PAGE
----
Aperture Priority, Shutter Priority and ISO made simple

 Photography is a hobby to many of us. Some want to be very technical about it but to me I would like to be as simple as possible and concentrate on getting better images. Having said that I am of the opinion that we have to get our photography basics right to fully enjoy this hobby. Therefore in the next few postings I hope to share these basics with you starting with this topic. This is specifically referenced to digital photography. 

Our digital camera basically has a sensor that detects light and a CPU (central processing unit) to process the light information. The sensitivity of this sensor can be controlled by adjusting the ISO - the higher the ISO the more sensitive is the sensor. Lets leave ISO aside for the moment.

So what controls the amount of light hitting the sensor? It is the interplay between the aperture and the duration that this aperture is left open which we called the shutter speed. If we open the aperture we allow more light to fall on the sensor or if we open the aperture for a longer time (i.e a slower shutter speed) more light again can fall on the sensor.

The CPU of the camera is programmed in such a way that to get a proper exposure an appropriate fixed amount of light must fall on the sensor. With this in mind lets talk about Aperture priority, Shutter Priority and end with ISO adjustment.

Aperture Priority

In this mode we adjust the size of the aperture and allow the camera's CPU to determine the shutter speed so that the said fixed amount of light to get a proper exposure (as mentioned above) can fall on the sensor. 

Therefore if we widen the aperture the shutter must close faster (faster shutter speed) to get that fixed amount of light. The converse is true.

Aperture size is determined by f over a number e.g f/3.2. Hence the smaller the number the wider is the aperture i.e f/2 is wider that f/3.2. One important point to note is that the Depth of Field (DOF) is also affected by the aperture - the wider the aperture the shallower is the DOF. This is very useful to people who do portraiture where one wants to better isolate the subjects with a shallow DOF. It is also important to photographers who do available light photography where low lighting situations are all too frequent. These are the reasons why I simply love to use Aperture Priority most of the time.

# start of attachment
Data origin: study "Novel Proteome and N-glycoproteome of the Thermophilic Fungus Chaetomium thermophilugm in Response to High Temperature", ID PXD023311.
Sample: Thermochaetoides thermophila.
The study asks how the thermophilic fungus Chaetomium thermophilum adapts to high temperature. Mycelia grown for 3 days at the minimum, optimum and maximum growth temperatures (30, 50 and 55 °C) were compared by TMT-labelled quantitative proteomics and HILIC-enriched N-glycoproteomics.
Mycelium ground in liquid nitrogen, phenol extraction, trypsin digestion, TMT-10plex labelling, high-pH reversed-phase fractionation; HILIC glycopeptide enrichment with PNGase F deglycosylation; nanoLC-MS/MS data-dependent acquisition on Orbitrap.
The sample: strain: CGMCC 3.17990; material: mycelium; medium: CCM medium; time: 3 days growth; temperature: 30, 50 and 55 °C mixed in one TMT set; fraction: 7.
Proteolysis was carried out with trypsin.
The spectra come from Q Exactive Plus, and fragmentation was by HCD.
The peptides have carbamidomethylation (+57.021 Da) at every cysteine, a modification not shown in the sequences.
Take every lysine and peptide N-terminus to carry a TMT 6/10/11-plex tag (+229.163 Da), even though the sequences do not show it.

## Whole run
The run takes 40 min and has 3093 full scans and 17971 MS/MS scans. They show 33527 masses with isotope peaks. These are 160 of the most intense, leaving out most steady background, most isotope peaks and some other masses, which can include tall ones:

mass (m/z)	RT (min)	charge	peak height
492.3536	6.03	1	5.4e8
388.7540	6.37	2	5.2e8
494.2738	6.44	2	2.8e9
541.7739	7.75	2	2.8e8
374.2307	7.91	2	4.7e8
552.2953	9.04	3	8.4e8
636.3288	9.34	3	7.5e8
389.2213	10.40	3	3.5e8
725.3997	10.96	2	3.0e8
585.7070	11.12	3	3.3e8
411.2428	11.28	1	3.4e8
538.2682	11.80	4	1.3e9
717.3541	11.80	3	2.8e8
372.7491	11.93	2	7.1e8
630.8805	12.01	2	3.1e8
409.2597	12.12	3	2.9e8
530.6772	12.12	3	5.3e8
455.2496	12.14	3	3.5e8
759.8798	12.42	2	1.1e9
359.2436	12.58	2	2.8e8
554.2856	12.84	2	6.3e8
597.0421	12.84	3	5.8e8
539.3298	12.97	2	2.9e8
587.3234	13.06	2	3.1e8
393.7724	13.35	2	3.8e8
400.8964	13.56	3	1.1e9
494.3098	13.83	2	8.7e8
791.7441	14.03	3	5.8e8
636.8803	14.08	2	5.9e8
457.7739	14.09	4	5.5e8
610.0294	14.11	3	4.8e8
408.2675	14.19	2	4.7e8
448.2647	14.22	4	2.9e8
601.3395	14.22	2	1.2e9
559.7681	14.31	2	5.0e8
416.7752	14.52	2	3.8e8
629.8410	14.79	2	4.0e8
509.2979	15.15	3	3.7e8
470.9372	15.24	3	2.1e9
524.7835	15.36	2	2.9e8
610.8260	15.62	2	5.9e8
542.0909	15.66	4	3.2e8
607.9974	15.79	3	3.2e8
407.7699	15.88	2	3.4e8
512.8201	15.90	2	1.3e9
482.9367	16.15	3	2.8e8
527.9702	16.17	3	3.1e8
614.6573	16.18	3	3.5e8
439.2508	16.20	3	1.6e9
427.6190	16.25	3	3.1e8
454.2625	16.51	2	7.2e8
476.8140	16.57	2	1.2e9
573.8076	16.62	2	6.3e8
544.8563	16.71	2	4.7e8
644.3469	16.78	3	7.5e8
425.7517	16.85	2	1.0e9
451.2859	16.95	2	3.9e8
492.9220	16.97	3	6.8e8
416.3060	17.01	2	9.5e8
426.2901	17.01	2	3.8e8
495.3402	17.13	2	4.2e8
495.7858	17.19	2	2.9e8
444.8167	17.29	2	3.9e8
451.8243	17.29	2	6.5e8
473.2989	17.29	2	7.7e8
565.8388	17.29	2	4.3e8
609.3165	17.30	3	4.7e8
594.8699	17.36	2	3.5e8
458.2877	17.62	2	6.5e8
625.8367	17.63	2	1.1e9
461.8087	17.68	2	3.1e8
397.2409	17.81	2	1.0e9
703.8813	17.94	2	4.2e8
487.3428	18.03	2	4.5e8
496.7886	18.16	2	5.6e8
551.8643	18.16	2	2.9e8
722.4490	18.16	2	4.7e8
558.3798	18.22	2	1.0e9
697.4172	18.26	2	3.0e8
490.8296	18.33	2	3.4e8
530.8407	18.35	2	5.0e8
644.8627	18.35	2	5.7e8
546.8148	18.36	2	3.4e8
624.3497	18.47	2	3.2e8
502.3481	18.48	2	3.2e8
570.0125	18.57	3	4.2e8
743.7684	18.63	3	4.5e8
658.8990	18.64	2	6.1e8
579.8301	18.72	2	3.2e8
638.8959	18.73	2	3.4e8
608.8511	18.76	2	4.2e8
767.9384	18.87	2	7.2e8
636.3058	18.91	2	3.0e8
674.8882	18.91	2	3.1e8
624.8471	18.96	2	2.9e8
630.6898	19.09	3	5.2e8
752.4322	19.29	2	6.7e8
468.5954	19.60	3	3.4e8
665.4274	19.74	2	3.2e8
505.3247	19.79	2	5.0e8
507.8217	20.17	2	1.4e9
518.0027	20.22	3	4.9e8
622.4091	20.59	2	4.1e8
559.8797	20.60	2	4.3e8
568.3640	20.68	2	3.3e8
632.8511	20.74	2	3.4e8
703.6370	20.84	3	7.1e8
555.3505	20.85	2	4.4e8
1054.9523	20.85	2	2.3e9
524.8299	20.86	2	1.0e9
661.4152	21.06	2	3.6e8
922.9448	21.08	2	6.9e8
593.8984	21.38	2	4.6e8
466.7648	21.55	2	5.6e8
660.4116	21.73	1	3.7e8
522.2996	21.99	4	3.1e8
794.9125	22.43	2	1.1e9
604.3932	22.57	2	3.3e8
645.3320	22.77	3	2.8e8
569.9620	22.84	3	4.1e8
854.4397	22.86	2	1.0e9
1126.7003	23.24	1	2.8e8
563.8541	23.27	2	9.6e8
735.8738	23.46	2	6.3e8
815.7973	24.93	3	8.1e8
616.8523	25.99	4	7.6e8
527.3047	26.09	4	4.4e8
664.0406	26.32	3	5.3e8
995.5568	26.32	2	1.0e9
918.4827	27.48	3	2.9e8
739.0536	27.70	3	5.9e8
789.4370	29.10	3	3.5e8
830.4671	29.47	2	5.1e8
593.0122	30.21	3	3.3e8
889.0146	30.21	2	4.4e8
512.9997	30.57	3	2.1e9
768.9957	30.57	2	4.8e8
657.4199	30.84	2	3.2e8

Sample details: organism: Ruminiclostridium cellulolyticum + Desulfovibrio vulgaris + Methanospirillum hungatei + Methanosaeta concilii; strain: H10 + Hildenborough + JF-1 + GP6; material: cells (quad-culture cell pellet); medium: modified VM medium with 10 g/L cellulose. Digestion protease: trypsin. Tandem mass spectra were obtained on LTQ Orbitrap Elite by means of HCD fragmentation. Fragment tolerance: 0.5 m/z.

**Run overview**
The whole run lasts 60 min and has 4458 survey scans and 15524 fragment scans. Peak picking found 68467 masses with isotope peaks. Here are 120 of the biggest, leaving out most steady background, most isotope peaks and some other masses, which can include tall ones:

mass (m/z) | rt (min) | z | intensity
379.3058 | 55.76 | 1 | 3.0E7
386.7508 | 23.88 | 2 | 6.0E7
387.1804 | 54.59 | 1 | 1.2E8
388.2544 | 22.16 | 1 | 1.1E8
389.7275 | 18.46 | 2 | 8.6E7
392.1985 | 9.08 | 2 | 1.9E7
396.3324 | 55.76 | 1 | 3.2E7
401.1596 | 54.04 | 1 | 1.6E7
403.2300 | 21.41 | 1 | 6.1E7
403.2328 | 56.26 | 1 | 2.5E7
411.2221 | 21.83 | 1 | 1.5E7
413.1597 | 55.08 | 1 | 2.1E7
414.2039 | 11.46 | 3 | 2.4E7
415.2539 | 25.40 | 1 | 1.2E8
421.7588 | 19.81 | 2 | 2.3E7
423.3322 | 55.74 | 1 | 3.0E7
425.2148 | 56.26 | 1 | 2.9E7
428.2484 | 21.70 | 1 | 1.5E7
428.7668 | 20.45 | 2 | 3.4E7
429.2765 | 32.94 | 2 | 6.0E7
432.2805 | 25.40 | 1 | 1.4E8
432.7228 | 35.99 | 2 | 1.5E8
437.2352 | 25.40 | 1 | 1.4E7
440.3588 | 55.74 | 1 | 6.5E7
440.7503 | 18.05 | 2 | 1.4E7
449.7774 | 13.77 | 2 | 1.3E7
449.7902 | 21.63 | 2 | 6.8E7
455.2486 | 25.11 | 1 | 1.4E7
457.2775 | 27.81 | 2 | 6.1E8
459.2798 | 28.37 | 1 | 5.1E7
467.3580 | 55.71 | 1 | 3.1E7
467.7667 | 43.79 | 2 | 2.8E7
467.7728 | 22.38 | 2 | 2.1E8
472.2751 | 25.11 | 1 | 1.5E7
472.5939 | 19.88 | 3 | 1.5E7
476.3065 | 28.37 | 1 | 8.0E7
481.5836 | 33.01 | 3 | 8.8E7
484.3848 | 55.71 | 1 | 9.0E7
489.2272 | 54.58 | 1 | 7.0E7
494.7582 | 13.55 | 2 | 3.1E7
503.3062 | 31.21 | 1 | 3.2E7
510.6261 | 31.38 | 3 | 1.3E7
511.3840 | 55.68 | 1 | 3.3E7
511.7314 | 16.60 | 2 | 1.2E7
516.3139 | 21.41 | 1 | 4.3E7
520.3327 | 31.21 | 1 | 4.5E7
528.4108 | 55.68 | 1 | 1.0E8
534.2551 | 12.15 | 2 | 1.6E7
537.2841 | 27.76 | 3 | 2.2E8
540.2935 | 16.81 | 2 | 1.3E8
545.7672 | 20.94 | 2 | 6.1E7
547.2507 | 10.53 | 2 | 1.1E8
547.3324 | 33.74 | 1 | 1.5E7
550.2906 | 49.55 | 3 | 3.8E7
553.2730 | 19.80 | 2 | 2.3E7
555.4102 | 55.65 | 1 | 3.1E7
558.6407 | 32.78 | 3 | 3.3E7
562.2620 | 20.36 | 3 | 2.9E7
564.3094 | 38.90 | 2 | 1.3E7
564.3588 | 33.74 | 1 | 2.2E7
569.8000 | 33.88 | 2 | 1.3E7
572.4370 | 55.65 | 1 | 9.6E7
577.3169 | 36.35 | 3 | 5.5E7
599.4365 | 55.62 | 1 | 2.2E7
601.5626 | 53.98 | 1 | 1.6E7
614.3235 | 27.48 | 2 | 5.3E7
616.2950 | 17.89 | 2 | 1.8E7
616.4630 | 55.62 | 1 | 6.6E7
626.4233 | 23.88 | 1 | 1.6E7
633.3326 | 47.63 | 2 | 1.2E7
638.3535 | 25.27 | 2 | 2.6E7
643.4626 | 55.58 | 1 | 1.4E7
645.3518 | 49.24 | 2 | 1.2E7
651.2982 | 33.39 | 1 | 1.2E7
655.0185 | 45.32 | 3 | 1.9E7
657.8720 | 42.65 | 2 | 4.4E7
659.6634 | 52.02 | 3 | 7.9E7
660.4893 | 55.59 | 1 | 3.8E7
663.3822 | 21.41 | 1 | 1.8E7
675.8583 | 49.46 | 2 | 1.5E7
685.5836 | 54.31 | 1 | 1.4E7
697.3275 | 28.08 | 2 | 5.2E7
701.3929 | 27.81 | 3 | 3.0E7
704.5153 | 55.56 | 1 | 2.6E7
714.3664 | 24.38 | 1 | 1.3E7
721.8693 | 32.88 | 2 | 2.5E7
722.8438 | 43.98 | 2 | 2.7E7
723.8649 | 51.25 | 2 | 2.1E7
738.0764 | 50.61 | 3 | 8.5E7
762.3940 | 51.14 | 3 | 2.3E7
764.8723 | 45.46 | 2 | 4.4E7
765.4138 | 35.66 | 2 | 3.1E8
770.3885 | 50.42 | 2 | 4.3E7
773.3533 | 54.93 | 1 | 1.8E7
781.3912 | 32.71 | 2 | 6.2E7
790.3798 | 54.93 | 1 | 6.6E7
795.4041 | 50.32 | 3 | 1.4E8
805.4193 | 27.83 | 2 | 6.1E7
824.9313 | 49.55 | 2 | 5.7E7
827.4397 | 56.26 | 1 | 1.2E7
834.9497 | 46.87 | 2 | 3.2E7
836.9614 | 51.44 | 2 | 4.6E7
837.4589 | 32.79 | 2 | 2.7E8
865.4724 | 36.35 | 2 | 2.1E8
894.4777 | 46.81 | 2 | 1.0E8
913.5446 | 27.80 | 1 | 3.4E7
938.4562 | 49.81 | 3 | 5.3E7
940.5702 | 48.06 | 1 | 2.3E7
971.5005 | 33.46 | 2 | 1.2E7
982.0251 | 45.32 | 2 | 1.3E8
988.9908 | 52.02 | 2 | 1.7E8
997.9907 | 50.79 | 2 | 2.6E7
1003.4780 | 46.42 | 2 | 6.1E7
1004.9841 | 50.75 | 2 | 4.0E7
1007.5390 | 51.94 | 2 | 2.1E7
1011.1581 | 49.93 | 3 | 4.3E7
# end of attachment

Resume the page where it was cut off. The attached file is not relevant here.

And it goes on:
At f/2.8


Shutter Priority

 In this mode we adjust the shutter speed and allow the camera's CPU determine the aperture to get that fixed amount of light through to the sensor.

If we increase the shutter speed the aperture must be wider and the converse is true.

Situations where we want to use this mode is when we want to freeze actions by increasing the shutter speed e.g sports photography. On the other hand we can use a slower shutter speed to do panning.

 Slow shutter speed in panning (1/8s)



ISO is a measure of the sensitivity of the sensor towards light. If we increase the ISO we are effectively increasing the sensor's reception to light. This parameter adds another dimension to how we use the above 2 modes.

I will use Aperture Priority mode as an example. Say we are shooting in available light where we have already increased the aperture to the widest possible and yet the shutter speed is still too slow for handheld photography. In this situation we can increase the ISO till the shutter speed is enough to avoid camera shake. The catch here is that increasing ISO may bring in the problem of noise in the captured image. The rule of the thumb is to use the lowest ISO for a given situation. It is important to know your camera's high ISO performance - my cameras give me a lot of latitude because I can use up to ISO 3200 with minimal noise created in the image.

ISO 12800 (f/2.8 and 1/5s... can't get any slower than that)

High ISO

There you have it. The above is as simple as I can get to explain the various modes. What mode you want to use is your preference. Since I like to do portraiture, travel photography and especially available light photography I almost invariable use Aperture Priority.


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